I suggest if you're just getting started with composing music, study as much music theory as possible, and try to apply what you're learning to your writing. But, don't feel as if you can't deviate from the rules. If you follow the rules too closely your compositions will probably sound mechanical, generic, and predictable. Pick out a couple of standard chord progressions like I,IV,V or ii,V,I and write pieces to those chord progressions. Sticking to a chord progression will help give your composition some boundaries and then experiment with your melodies there. Utilize the unstable notes and see what makes them sound unstable to you, and if you can come up with different ways to resolve them that sounds pleasant to you.

The rules a great, learn them, but don't follow them so closely that you eliminate creativity.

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I started looking into melodies that I've transcribed and found a few common themes such as: -7th degree always resolves to the 1st, 3rd or 5th degree of the scale -4th is most commonly resolved to 5th -The melody can end on a 2nd or 6th degree without too much tension

You should certainly be thinking about things like that, so long as you approach the issue in the right way.

The wrong way is to find a book that contains some "rules", and blindly try to follow them.

The right way, as with everything about making music except for the technique of physically playing an instrument, is: use your ears. If you ears tell you the "rules in the book" don't make sense, trust your ears and throw away the book.

  • +1 for this. The "Muse" part of "Music" is the enjoyable bit that shines through. Conversely, I wonder whether anyone has written a melody based purely on what's statistically been done inthe past ? – user2808054 Aug 13 '15 at 11:47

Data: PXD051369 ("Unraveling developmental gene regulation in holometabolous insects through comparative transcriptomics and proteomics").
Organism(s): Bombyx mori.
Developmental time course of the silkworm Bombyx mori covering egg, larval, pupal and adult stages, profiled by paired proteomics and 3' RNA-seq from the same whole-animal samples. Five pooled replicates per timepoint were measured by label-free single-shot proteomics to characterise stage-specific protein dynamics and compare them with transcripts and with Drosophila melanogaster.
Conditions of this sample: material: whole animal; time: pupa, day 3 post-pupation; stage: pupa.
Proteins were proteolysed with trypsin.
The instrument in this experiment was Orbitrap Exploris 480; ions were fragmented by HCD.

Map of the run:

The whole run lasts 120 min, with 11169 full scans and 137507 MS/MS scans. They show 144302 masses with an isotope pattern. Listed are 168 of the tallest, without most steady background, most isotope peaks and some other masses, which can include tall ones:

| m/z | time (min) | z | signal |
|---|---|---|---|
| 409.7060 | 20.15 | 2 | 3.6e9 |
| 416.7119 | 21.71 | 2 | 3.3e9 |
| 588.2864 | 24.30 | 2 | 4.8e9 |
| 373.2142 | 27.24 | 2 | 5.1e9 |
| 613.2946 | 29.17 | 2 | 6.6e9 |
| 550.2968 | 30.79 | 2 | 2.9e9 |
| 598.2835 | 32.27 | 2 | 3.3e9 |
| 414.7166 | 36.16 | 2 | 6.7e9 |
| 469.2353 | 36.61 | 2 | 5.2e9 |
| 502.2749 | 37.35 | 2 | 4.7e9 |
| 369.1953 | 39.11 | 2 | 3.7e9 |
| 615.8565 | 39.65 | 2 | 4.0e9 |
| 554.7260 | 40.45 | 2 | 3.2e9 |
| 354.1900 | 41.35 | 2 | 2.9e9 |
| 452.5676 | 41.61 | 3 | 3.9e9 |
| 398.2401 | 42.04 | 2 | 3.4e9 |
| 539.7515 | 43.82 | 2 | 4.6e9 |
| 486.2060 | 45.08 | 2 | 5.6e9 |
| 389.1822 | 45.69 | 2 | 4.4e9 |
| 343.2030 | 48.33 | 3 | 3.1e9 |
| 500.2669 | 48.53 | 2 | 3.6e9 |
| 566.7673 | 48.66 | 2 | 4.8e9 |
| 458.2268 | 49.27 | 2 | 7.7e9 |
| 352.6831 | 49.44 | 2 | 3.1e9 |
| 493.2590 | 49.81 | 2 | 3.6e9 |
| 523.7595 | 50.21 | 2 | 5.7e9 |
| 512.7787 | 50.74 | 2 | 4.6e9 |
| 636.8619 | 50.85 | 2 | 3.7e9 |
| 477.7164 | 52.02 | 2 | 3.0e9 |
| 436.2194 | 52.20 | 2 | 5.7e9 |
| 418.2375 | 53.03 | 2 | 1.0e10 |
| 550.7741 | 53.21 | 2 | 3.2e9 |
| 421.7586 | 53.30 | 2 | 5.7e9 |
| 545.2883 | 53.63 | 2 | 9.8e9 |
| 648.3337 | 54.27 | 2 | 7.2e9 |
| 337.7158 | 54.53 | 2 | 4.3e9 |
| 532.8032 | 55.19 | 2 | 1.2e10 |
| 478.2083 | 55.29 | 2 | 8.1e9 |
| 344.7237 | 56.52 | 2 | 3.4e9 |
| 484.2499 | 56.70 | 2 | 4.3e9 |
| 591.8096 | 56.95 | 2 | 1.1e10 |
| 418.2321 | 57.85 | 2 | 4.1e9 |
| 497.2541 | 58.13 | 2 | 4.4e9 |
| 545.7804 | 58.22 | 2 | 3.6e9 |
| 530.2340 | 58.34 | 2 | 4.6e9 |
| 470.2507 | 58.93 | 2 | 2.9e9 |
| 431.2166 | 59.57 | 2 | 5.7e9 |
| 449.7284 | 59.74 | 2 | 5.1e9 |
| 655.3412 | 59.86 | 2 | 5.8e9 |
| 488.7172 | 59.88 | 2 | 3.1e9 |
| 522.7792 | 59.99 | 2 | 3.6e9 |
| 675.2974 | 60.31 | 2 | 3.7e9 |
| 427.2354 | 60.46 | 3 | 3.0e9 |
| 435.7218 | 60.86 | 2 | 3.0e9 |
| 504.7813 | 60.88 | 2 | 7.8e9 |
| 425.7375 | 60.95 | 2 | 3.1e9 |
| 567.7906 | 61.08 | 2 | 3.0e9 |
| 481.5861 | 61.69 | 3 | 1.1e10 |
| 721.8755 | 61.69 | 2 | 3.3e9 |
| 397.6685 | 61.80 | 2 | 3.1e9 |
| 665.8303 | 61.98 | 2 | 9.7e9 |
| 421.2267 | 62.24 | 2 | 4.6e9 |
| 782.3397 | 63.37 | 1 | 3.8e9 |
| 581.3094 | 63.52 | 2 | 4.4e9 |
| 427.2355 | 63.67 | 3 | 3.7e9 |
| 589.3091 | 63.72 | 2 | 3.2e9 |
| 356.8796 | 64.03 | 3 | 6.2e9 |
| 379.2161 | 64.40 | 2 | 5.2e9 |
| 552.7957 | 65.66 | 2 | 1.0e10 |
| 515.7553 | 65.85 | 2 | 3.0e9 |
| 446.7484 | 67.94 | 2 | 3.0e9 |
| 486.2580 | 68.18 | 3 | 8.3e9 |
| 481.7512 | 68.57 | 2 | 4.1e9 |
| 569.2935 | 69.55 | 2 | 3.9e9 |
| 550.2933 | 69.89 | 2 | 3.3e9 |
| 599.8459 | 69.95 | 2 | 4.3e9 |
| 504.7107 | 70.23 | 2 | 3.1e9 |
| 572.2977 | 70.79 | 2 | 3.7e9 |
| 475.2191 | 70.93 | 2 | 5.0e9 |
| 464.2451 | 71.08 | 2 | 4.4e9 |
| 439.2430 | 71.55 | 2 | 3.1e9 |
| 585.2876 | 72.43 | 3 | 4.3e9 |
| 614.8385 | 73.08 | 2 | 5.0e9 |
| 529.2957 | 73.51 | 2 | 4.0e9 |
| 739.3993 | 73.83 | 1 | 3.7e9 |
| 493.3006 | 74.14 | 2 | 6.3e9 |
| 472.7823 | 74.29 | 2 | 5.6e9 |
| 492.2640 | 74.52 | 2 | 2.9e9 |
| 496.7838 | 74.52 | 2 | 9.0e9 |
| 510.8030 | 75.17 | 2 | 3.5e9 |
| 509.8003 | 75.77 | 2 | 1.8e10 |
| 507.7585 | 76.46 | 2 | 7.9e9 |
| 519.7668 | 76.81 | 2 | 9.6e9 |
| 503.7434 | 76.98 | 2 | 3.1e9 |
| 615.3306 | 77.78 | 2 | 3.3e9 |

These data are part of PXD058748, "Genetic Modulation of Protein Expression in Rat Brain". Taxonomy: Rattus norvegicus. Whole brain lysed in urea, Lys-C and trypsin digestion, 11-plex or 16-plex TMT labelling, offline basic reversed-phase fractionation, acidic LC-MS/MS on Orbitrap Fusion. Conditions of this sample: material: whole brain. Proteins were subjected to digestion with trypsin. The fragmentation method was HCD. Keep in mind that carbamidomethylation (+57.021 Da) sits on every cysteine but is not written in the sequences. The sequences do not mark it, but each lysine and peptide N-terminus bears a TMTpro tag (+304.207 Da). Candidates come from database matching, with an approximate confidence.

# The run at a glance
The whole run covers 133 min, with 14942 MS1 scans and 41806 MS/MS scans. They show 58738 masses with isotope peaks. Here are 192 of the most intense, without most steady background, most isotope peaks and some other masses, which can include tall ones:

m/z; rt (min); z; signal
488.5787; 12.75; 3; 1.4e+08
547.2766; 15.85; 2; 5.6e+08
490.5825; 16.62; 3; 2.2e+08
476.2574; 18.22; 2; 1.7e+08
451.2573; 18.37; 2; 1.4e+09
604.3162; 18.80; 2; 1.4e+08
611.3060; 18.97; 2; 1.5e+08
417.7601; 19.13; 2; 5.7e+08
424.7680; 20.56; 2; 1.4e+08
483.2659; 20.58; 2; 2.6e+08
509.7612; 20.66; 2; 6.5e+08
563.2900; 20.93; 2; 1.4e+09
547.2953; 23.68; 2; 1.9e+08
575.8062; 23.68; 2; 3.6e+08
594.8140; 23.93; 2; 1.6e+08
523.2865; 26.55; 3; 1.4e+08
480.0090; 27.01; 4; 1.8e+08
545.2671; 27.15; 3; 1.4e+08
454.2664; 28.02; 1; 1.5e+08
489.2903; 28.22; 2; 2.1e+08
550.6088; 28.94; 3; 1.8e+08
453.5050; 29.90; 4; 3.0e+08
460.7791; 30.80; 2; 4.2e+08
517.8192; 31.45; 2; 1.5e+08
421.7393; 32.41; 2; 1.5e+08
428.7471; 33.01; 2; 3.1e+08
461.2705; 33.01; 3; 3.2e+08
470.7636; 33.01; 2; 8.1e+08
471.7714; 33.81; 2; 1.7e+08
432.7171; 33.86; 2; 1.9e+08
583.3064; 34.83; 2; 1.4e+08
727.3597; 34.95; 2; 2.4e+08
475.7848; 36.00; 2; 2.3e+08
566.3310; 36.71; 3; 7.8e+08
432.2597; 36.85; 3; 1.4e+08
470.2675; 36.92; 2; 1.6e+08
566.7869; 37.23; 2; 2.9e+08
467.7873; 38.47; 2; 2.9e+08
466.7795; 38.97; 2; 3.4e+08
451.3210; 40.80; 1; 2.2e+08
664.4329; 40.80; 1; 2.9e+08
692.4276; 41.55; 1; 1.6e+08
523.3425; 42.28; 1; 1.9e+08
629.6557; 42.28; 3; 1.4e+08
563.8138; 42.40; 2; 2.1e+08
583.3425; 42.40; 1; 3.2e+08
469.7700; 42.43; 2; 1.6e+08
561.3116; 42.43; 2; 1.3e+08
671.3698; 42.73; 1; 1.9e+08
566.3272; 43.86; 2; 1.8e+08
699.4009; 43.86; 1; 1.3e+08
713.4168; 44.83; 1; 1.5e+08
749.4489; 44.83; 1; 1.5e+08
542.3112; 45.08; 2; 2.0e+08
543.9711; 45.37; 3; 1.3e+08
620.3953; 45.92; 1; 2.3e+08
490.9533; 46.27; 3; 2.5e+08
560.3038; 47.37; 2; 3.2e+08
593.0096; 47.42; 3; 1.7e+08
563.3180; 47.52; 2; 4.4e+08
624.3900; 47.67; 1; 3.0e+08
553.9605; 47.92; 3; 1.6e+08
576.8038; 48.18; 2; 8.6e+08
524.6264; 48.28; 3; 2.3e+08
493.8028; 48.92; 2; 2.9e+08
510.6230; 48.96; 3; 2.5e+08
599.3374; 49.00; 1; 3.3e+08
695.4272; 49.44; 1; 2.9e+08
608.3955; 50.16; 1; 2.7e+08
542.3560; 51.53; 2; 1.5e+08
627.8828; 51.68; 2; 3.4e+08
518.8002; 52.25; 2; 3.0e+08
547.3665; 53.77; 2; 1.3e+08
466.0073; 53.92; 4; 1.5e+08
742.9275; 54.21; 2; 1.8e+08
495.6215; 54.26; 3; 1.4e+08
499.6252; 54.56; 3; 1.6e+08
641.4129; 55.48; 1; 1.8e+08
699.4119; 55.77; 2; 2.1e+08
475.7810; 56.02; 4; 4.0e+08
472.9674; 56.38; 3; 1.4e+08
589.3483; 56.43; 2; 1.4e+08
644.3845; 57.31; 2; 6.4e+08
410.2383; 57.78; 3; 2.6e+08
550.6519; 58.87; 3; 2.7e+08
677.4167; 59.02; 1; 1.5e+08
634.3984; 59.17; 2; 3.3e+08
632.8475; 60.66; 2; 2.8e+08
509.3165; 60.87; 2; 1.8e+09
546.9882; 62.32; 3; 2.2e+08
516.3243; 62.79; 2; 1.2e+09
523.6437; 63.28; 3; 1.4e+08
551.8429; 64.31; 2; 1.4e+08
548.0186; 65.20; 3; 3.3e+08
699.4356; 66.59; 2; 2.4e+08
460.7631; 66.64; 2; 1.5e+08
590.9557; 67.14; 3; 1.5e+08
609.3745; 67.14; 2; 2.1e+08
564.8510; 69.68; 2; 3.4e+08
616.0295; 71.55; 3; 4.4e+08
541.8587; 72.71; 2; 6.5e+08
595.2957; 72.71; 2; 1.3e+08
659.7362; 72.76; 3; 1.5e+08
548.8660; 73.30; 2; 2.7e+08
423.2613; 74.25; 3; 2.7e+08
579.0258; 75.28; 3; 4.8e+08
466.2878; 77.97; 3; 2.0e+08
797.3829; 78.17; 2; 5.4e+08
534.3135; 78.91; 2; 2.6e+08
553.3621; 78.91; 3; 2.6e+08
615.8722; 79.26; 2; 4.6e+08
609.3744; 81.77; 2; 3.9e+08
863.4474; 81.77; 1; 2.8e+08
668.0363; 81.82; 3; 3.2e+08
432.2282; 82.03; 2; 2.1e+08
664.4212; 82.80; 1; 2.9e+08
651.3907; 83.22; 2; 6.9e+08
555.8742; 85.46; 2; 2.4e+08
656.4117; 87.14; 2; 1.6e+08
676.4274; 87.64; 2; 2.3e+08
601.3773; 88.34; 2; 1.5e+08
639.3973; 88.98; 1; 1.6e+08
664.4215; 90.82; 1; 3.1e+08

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According to classic harmony, the top-line melody (or soprano's voice) must start with the basic, 3rd or 5th note. For example, in C major scale the melody must start with the C, E, or G note.

The tension comes from an unstable chord, such as V (which includes the 7th note) and we need to hear some release (I chord for example which includes the basic note). For example in C major scale, V is the G chord (G, B, D notes). B is the 7th note in this scale.

The song must end with the basic note. If we play on C major scale, we must end the song with the C note.

This is what composers think first, before start writing anything else. For the spaces in-between, you can write anything sounds good to you and fits the genre you are writing. Have in mind that harmony and music theory studies will help you in ways I cannot explain and you cannot imagine.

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I like a rather old (early 1900s) book on melodic writing. Percy Goetschius, https://archive.org/details/exercisesinmelo00goetgoog/page/n9 (Exercises in Melody Writing). It's full of reasonable suggestions. Goetschius goes into stepwise melodies, arpeggios, passing tones, neighbor tones, changing keys, changing modes, rhythmic stuff and phrase structure. The book does have the big advantage of being free.

What I like about this book (and other more modern books) is not that the present "rules to be followed" rather they present "suggestions you might like." The author starts with simple "rules" (ascending and descending scales) and then proceeds to add suggestions like leaps of a third, large leaps, chromatic alterations, etc.